In the wake of California's most deadly ever wild fire last autumn that ravaged the area centered around the town of Paradise, Pacific Gas and Electric (PG&E) filed for bankruptcy in anticipation of its liability for damages partially caused by equipment malfunction. Governor Gavin Newsom is addressing the massive financial burden the company faces while the San Francisco city council is exploring the feasibility of taking over the company's local operations.
In the larger picture of global warming, we are witnessing increasing frequency and intensity of comparable natural disasters of fires, floods and hurricanes where the resulting damage exceeds the capacity of privately-owned utilities to deal with their losses and obligations to the public. In the end, this predicament goes to the very heart of the controversy of capitalism vs.socialism.
All the large-scale utilities industries which support our population and its complex economies today started out as small-scale private enterprises that had to establish a market for their services: the first oil wells; the Edisons of electric power distribution. We attribute the growth of these innovations into the giant industries of today that power our economy and our nation's well-being to the entrepreneurial spirit of capitalism.
That was then. Now, in view of escalating climate disasters, these industries have truly become too big and important to fail us.To operate these vital industries as private enterprises with the primary purpose of private enrichment while serving the public as a secondary purpose, endangers the economy and the health, welfare and basic economic security of the public community. Such is the case where managers neglect factors of safety and pollution, delay security improvements, and are willing to take risks - even absorb affordable penalties for malpractice - to improve profits.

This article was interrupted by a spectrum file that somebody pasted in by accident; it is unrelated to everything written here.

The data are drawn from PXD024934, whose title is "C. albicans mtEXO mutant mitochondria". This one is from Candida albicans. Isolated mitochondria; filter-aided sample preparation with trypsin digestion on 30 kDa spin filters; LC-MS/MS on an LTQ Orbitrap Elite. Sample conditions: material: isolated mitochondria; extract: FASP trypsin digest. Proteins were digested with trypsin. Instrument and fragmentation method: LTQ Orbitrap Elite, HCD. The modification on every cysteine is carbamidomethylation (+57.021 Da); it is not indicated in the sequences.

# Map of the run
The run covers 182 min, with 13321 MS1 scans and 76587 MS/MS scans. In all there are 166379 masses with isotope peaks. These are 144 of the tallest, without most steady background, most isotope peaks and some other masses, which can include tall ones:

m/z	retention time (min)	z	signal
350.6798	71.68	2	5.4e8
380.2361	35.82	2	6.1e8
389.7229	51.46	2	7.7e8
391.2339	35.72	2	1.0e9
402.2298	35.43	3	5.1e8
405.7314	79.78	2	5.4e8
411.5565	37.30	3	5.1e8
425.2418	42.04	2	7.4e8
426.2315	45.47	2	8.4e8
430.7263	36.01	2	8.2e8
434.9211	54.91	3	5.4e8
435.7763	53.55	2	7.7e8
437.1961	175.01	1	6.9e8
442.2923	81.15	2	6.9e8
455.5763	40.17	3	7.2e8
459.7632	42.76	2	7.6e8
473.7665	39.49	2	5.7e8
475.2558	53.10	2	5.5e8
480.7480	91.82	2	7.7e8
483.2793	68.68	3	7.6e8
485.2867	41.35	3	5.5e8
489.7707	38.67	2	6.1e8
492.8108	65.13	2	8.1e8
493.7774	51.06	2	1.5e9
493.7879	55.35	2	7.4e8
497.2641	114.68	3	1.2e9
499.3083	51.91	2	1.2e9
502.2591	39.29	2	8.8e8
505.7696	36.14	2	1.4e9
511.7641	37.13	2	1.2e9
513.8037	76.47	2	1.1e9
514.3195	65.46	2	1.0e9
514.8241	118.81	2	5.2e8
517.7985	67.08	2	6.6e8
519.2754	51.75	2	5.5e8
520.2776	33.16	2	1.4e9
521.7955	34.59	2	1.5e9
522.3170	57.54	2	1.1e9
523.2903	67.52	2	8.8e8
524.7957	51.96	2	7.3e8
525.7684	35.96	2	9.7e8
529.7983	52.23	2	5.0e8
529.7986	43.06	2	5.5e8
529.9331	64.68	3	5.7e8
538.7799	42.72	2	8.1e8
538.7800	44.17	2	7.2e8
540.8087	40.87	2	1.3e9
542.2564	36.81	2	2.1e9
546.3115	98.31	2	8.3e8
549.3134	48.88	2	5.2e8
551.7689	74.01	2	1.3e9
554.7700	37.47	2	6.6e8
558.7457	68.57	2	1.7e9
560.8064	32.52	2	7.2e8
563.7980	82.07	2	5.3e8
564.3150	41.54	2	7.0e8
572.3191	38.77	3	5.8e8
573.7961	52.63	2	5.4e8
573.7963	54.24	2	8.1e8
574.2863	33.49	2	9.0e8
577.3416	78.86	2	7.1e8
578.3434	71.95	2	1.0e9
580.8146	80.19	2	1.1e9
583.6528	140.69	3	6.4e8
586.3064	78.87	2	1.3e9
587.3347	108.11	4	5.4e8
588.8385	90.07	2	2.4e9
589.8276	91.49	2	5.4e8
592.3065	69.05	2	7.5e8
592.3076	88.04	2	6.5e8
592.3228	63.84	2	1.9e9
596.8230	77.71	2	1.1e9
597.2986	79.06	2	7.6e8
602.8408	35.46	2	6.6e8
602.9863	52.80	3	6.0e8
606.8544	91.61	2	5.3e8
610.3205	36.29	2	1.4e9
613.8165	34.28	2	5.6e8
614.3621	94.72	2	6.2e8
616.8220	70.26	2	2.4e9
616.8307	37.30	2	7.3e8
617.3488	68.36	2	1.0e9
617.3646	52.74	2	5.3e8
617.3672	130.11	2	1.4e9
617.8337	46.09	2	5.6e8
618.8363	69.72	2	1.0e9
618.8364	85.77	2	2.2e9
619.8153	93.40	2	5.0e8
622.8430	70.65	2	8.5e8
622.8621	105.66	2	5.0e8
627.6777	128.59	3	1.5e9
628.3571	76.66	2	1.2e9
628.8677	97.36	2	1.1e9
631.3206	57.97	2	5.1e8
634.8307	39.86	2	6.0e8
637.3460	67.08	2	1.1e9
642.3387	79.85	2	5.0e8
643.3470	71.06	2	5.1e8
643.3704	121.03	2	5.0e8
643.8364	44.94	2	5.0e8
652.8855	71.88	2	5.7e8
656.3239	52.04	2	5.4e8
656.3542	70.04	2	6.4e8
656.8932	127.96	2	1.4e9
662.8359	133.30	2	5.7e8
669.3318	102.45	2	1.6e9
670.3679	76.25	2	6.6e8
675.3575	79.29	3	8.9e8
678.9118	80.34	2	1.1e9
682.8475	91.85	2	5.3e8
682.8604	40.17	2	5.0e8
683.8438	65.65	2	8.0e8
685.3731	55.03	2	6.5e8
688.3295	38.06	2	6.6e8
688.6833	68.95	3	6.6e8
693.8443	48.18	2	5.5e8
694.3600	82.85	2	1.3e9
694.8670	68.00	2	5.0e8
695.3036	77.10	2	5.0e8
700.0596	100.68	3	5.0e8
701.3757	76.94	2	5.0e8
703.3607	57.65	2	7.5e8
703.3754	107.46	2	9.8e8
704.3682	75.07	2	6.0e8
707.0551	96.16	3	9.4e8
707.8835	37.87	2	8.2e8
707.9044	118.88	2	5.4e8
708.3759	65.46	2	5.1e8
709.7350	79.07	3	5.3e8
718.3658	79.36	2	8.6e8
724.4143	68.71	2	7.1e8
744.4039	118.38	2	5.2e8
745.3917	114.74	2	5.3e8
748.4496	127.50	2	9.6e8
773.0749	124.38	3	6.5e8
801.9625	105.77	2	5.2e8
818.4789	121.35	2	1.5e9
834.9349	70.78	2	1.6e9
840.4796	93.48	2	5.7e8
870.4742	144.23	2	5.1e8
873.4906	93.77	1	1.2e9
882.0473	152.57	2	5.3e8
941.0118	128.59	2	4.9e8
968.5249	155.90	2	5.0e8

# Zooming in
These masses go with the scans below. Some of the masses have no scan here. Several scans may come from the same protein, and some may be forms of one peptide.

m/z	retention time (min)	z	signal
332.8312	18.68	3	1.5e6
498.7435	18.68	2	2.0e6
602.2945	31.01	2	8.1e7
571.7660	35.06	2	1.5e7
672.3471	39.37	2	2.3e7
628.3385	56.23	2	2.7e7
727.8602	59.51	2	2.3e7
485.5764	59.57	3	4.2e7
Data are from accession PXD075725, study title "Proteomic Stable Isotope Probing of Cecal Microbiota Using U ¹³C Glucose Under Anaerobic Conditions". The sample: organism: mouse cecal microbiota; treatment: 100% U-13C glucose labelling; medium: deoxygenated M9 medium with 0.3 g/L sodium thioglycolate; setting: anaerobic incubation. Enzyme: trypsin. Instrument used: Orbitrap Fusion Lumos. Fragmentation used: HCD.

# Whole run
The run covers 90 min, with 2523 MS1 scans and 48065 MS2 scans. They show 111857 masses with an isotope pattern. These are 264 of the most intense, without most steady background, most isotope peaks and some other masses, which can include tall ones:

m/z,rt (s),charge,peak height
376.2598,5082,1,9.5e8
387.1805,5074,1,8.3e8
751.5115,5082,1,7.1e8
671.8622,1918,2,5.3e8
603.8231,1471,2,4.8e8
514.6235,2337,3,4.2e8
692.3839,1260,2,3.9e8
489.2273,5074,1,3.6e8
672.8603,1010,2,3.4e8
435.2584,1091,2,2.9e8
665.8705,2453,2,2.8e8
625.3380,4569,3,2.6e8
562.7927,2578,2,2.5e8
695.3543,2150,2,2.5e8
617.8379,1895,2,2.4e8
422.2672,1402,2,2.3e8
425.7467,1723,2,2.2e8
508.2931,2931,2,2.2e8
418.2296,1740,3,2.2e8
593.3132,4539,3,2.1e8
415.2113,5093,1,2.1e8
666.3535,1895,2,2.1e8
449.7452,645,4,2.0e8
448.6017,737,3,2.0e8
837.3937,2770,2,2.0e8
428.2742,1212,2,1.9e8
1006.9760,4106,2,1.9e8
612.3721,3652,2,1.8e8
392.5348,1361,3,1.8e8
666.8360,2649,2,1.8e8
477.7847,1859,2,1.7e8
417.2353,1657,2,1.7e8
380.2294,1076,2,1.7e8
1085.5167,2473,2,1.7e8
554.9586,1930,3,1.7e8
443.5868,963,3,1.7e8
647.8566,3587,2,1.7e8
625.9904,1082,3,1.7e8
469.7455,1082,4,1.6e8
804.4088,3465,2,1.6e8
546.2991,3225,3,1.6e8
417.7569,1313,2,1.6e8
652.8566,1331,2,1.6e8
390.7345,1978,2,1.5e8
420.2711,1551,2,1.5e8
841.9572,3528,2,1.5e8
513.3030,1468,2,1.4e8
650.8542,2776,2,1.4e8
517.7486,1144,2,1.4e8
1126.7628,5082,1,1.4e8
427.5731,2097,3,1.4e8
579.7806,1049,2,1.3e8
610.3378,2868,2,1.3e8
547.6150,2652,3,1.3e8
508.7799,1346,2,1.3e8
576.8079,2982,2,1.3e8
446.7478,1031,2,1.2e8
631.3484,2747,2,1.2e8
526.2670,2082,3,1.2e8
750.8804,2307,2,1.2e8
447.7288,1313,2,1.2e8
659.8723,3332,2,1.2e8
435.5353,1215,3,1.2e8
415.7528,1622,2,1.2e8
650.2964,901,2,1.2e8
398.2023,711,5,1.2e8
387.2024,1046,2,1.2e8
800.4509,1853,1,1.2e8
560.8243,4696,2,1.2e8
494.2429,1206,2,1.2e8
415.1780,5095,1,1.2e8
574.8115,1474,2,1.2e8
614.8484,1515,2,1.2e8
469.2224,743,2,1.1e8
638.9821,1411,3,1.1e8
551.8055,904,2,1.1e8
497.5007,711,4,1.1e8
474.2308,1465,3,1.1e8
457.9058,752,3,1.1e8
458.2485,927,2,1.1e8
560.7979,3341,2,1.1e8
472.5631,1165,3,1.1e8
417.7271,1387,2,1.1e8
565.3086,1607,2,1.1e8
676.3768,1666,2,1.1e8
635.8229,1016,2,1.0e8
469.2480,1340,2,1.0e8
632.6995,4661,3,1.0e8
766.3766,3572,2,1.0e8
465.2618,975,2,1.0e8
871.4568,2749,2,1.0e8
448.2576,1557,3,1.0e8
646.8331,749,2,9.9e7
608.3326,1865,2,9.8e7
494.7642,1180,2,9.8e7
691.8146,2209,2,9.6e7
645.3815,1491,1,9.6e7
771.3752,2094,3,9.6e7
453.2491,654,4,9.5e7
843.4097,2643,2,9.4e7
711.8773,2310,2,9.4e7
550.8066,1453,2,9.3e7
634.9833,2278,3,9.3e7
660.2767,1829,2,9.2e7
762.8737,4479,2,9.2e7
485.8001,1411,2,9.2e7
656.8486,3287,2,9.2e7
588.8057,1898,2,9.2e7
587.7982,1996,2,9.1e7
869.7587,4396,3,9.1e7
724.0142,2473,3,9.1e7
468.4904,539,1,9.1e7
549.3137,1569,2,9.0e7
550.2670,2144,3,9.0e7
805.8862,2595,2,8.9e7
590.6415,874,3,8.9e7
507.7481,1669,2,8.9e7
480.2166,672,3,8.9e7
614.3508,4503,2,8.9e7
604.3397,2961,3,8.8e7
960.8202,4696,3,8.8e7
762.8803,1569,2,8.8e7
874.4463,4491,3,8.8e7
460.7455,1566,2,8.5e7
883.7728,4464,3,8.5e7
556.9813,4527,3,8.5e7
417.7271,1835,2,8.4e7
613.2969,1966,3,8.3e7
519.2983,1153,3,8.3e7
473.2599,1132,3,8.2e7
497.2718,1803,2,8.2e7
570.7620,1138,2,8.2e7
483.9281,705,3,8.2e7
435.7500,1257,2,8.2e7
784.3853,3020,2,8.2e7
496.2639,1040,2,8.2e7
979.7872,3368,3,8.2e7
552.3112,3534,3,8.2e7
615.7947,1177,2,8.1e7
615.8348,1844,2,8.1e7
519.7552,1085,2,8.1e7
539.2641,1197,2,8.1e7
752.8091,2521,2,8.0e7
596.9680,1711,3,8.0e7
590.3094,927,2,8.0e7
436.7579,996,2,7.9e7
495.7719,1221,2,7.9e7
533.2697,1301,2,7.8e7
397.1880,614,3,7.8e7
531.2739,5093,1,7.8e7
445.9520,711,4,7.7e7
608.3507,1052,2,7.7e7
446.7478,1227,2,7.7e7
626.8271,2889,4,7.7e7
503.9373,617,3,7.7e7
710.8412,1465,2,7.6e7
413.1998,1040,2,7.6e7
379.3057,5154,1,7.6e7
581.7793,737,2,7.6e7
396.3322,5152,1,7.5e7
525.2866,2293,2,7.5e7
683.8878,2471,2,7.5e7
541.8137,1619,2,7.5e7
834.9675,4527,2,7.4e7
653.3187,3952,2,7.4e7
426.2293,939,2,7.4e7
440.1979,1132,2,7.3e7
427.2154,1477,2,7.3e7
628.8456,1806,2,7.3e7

The government needs to step in, instead of leaving quality control of these private industries to self-regulation. If the government took ownership, that may not assure there would be no mismanagement or issues of budgetary limitations, but everything could be subject to public scrutiny, giving public safety and economic stability top priority. Any improvements in operations would benefit the customers (the public), not the pockets of investors. Beyond that, financial liability, as a form of insurance, would be in the public domain and potentially unlimited. All of these factors reflects the true status of these utilities in the modern age as a basic human necessity, like food, clothing, and shelter, under the "commons" concept.*
This line of reasoning leads to justifying the nationalization of all power producing industries, including the polluting oil and coal industries. The public would be best served by quickly replacing them as far as possible, whereas the present private owners seek only to perpetuate them and impede the transition to non-fossil fuel sources.
* See a discussion of this point in a previous article, "America Will Never Be A Socialist Country" .(OpEdNews, 3/5/19)